National Museum of Women in the Arts
Alexandra Exter
January 06 1882 - March 17 1949
Photograph of Alexandra Exter, ca. 1910, unknown photographer, unknown location.
Place of Birth:
French, Russian
Phonetic Spelling:
oh-lihk-SAN-drah EHK-terr
Work Type/Media:
Decorative and utilitarian works, Drawings and prints, Painting, Textiles and clothing
Artistic Role(s):
Costume Designer, Designer, Draftsperson, Fashion Designer, Illustrator, Painter, Textile Artist, Set Designer
Abstraction, Constructivism, Cubism, Other
Artist's Biography:
Although she was also a painter and book illustrator, Alexandra Exter’s principal contribution to twentieth-century culture was that of innovative theatrical design. Born Alexandra Alexandrovna Grigorovich, she attended the Kiev Art Institute from 1901 to 1907. One year after completing her studies she married Nikolai Eugenovitch Exter.

As a member of Russia’s pre-Revolutionary artistic avant-garde, Alexandra Exter was close to other progressive artists, writers, and composers; she traveled frequently within Russia and also spent considerable time in Western Europe, especially in Paris, where she began exhibiting her work in 1912. She opened her own studio in Kiev, where a number of noted artists, including Pavel Tcheltichew, were pupils. In 1916, at a time when nonobjective art was still extremely rare, Exter created her first totally abstract paintings. In the same year she began designing sets and costumes for a Moscow play. Her revolutionary designs won critical acclaim, and her theatrical career was launched.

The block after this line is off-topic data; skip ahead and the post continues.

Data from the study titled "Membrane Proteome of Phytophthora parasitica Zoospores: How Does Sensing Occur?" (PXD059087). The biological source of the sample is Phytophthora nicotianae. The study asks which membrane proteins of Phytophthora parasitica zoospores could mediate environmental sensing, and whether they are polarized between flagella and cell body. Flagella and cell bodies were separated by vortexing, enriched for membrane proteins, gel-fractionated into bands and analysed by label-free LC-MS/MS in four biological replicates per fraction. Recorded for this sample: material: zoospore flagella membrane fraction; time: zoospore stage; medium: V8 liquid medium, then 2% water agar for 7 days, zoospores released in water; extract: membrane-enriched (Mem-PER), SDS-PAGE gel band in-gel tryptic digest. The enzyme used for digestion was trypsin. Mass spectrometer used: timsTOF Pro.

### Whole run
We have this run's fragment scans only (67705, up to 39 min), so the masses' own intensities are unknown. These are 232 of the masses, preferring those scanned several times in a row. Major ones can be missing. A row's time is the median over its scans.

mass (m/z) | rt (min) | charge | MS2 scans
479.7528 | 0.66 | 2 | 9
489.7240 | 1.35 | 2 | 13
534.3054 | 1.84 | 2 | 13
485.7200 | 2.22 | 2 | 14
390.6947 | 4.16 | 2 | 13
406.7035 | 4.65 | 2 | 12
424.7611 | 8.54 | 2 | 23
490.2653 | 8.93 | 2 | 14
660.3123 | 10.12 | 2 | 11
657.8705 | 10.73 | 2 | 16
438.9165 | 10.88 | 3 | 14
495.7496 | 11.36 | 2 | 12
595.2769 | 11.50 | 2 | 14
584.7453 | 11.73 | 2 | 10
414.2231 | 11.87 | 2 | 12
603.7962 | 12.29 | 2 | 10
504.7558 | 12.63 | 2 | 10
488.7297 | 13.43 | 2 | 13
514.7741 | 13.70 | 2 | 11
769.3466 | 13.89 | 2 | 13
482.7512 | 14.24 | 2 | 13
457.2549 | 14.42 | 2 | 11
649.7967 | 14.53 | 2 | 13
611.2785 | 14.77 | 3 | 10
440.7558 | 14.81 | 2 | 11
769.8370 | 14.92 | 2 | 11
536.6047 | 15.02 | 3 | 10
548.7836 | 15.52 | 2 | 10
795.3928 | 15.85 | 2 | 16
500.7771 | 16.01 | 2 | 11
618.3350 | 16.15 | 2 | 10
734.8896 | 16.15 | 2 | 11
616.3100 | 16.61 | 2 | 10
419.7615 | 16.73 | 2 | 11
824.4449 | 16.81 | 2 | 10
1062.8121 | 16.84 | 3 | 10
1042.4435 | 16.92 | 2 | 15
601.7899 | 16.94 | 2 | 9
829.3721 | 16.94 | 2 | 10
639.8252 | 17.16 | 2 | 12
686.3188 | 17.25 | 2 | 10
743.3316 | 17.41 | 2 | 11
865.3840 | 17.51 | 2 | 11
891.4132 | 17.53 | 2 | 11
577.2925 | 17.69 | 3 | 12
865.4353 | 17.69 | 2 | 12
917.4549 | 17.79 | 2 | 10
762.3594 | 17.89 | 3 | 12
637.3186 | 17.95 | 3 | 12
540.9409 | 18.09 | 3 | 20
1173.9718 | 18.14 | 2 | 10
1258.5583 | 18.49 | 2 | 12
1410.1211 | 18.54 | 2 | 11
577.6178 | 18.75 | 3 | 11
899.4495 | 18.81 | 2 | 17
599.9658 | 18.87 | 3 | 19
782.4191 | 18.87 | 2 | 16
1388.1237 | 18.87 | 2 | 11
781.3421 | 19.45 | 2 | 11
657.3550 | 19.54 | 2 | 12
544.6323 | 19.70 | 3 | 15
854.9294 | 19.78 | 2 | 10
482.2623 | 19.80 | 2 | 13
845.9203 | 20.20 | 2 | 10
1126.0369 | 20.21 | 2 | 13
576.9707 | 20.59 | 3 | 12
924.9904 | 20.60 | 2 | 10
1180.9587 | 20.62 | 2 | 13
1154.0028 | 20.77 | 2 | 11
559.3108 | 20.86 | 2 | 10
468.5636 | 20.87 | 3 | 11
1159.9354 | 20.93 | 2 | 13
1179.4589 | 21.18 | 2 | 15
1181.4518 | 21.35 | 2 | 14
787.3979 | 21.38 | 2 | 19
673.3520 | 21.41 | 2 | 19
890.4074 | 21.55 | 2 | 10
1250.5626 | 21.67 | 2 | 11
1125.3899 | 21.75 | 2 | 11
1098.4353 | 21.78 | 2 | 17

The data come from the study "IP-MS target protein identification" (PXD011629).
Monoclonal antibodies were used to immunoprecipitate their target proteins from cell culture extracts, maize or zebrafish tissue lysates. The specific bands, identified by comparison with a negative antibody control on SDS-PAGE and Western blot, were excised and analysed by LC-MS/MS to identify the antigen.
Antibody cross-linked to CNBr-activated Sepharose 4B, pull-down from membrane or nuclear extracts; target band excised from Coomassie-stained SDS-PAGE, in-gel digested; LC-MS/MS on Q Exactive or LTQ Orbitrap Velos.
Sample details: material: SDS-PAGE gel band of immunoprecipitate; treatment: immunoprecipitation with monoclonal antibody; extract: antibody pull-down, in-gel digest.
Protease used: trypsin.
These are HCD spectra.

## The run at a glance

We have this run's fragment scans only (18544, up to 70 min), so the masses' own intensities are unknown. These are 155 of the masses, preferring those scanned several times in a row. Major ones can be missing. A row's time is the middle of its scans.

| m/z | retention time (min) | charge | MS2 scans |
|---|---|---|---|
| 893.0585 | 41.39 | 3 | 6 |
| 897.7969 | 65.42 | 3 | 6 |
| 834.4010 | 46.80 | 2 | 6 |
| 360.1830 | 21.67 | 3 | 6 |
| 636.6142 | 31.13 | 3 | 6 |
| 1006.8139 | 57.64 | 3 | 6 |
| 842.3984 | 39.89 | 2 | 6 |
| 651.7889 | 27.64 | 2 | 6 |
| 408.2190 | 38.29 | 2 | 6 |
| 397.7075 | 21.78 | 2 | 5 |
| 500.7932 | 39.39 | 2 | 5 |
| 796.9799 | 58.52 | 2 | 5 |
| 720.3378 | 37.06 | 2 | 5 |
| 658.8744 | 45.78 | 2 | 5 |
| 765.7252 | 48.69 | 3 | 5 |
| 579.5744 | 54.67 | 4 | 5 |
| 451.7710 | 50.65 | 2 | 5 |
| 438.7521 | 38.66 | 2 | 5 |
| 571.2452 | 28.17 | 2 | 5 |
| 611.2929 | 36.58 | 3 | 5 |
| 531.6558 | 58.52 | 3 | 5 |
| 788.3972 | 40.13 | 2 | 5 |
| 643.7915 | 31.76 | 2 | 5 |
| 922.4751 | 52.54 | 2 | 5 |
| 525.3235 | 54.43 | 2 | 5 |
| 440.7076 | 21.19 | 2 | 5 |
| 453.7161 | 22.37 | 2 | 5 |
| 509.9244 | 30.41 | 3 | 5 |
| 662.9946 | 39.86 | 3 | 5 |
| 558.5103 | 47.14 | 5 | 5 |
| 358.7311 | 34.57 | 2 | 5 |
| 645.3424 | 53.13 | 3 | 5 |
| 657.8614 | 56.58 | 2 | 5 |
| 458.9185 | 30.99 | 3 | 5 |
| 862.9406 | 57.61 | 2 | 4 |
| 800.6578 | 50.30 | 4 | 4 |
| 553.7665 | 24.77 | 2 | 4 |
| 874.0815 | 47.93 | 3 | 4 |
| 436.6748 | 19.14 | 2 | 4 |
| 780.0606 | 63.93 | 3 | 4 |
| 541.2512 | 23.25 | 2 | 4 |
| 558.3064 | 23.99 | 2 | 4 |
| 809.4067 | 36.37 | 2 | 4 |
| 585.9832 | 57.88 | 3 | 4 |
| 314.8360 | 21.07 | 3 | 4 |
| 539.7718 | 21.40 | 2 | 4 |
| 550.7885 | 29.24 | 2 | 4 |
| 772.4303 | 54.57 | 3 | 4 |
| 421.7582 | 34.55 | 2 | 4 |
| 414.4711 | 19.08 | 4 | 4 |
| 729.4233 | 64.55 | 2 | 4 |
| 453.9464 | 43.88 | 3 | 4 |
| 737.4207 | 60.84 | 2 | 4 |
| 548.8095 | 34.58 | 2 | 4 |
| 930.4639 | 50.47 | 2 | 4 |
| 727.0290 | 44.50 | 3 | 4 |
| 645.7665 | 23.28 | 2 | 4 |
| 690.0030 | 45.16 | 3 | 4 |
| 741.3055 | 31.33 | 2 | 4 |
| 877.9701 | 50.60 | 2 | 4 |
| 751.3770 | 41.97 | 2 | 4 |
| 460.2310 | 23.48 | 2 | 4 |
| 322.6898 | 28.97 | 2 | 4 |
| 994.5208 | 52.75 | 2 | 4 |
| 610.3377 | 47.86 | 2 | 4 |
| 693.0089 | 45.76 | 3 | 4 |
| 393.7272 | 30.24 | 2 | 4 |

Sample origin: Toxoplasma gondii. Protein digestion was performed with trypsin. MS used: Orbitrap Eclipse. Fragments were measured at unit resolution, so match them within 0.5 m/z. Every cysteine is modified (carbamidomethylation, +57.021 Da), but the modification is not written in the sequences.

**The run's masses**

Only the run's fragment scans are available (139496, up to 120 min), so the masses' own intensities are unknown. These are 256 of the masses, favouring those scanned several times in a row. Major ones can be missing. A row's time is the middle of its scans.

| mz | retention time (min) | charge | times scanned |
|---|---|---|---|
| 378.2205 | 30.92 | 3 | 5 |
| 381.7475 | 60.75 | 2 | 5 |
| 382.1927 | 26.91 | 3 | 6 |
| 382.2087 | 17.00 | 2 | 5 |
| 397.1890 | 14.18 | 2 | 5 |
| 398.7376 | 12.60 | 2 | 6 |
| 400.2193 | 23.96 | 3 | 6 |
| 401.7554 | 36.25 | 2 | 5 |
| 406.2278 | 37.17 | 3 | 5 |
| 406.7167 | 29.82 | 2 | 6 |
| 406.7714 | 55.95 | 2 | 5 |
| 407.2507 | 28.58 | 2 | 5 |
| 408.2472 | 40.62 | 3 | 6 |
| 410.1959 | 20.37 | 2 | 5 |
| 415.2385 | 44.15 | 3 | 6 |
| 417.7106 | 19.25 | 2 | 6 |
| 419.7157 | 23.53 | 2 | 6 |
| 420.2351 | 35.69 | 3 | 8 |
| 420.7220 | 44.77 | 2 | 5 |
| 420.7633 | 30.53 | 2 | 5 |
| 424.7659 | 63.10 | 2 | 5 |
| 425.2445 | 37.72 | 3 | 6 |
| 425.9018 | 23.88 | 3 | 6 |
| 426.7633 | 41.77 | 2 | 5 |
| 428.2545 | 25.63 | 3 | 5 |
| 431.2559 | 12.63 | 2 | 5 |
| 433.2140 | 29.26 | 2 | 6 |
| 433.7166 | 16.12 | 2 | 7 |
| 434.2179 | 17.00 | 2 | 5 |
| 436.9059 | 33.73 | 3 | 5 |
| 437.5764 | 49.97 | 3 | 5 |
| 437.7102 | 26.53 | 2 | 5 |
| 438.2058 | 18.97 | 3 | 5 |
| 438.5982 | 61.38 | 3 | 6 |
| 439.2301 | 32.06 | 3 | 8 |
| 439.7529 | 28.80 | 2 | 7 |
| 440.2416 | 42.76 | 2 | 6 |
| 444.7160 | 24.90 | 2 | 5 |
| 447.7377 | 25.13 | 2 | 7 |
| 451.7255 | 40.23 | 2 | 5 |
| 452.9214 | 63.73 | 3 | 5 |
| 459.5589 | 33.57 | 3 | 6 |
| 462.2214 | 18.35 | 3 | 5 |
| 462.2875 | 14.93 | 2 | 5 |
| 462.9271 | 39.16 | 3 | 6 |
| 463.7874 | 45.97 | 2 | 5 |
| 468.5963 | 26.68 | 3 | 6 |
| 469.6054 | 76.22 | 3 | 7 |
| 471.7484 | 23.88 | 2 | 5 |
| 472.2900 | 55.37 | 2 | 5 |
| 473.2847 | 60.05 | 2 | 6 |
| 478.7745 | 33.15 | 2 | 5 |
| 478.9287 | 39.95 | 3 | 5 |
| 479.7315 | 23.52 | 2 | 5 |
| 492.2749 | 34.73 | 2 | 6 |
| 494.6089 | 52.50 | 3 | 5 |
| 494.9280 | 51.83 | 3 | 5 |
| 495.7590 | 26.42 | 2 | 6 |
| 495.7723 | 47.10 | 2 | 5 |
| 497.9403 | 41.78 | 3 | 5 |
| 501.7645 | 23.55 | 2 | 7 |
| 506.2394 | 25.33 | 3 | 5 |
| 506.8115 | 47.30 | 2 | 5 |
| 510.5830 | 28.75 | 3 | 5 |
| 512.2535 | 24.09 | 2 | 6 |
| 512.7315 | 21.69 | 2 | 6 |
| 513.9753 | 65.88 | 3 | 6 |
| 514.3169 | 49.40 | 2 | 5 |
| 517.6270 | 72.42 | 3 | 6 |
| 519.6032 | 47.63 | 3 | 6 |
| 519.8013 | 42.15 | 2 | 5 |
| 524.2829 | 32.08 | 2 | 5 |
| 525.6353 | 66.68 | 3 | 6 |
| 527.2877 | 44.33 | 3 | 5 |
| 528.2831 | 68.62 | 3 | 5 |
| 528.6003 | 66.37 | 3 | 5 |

For the next several decades Exter produced innovative and influential stage designs for plays, ballets, and experimental films. However, like many radical artists whose work did not quite fit with Soviet ideology, Exter eventually left the country, settling permanently in Paris in 1924. There she remained an important influence through her exhibitions, her stage work, and her teaching at Fernand Léger’s Académie d’Art Moderne. Exter continued experimenting and sometimes incorporated modern industrial materials such as celluloid and sheet metal into her futuristic designs. In 1925, she created a set of costumes for a ballet in which the dancer’s bodies were painted, rather than dressed, with colorful shapes and patterns.

Other Occupation(s):
Instructor, Teacher
Place(s) of Residence:
Place(s) of Activity:
Where Trained/Schools:
Académie de la Grande Chaumière, Paris, France (1908-1914) Kiev Art Institute, Kiev, Ukraine (1901-1907)
Related Visual Artists:
friend of Mikhail Larionov friend of Pablo Picasso friend of Ardengo Soffici friend of Lyubov Popova friend of Natalia Gontcharova friend of Varvara Fedorovna Stepanova friend of Alexander Rodchenko friend of David Burlyuk friend of Nikolai Kulbin friend of and influenced by Sonia Delaunay friend of and influenced by Robert Delaunay friend of Alekzandr Vesnin teacher of Amelia Pelaez teacher of Pavel Tchelitchew teacher of Issak Rabinovitch teacher of Aleksandr Tyshler teacher of Klyment Red'ko influenced by Fernand Léger
Fellowships, grants and awards:
Earliest exhibition:
La Rose Bleue, Moscow, Russia (1907)
NMWA exhibition(s):
Four Centuries of Women's Art: The National Museum of Women in the Arts
Related places
Fontenay-aux-Roses (died at)
Costume Design for "Les Equivoques d'Amour"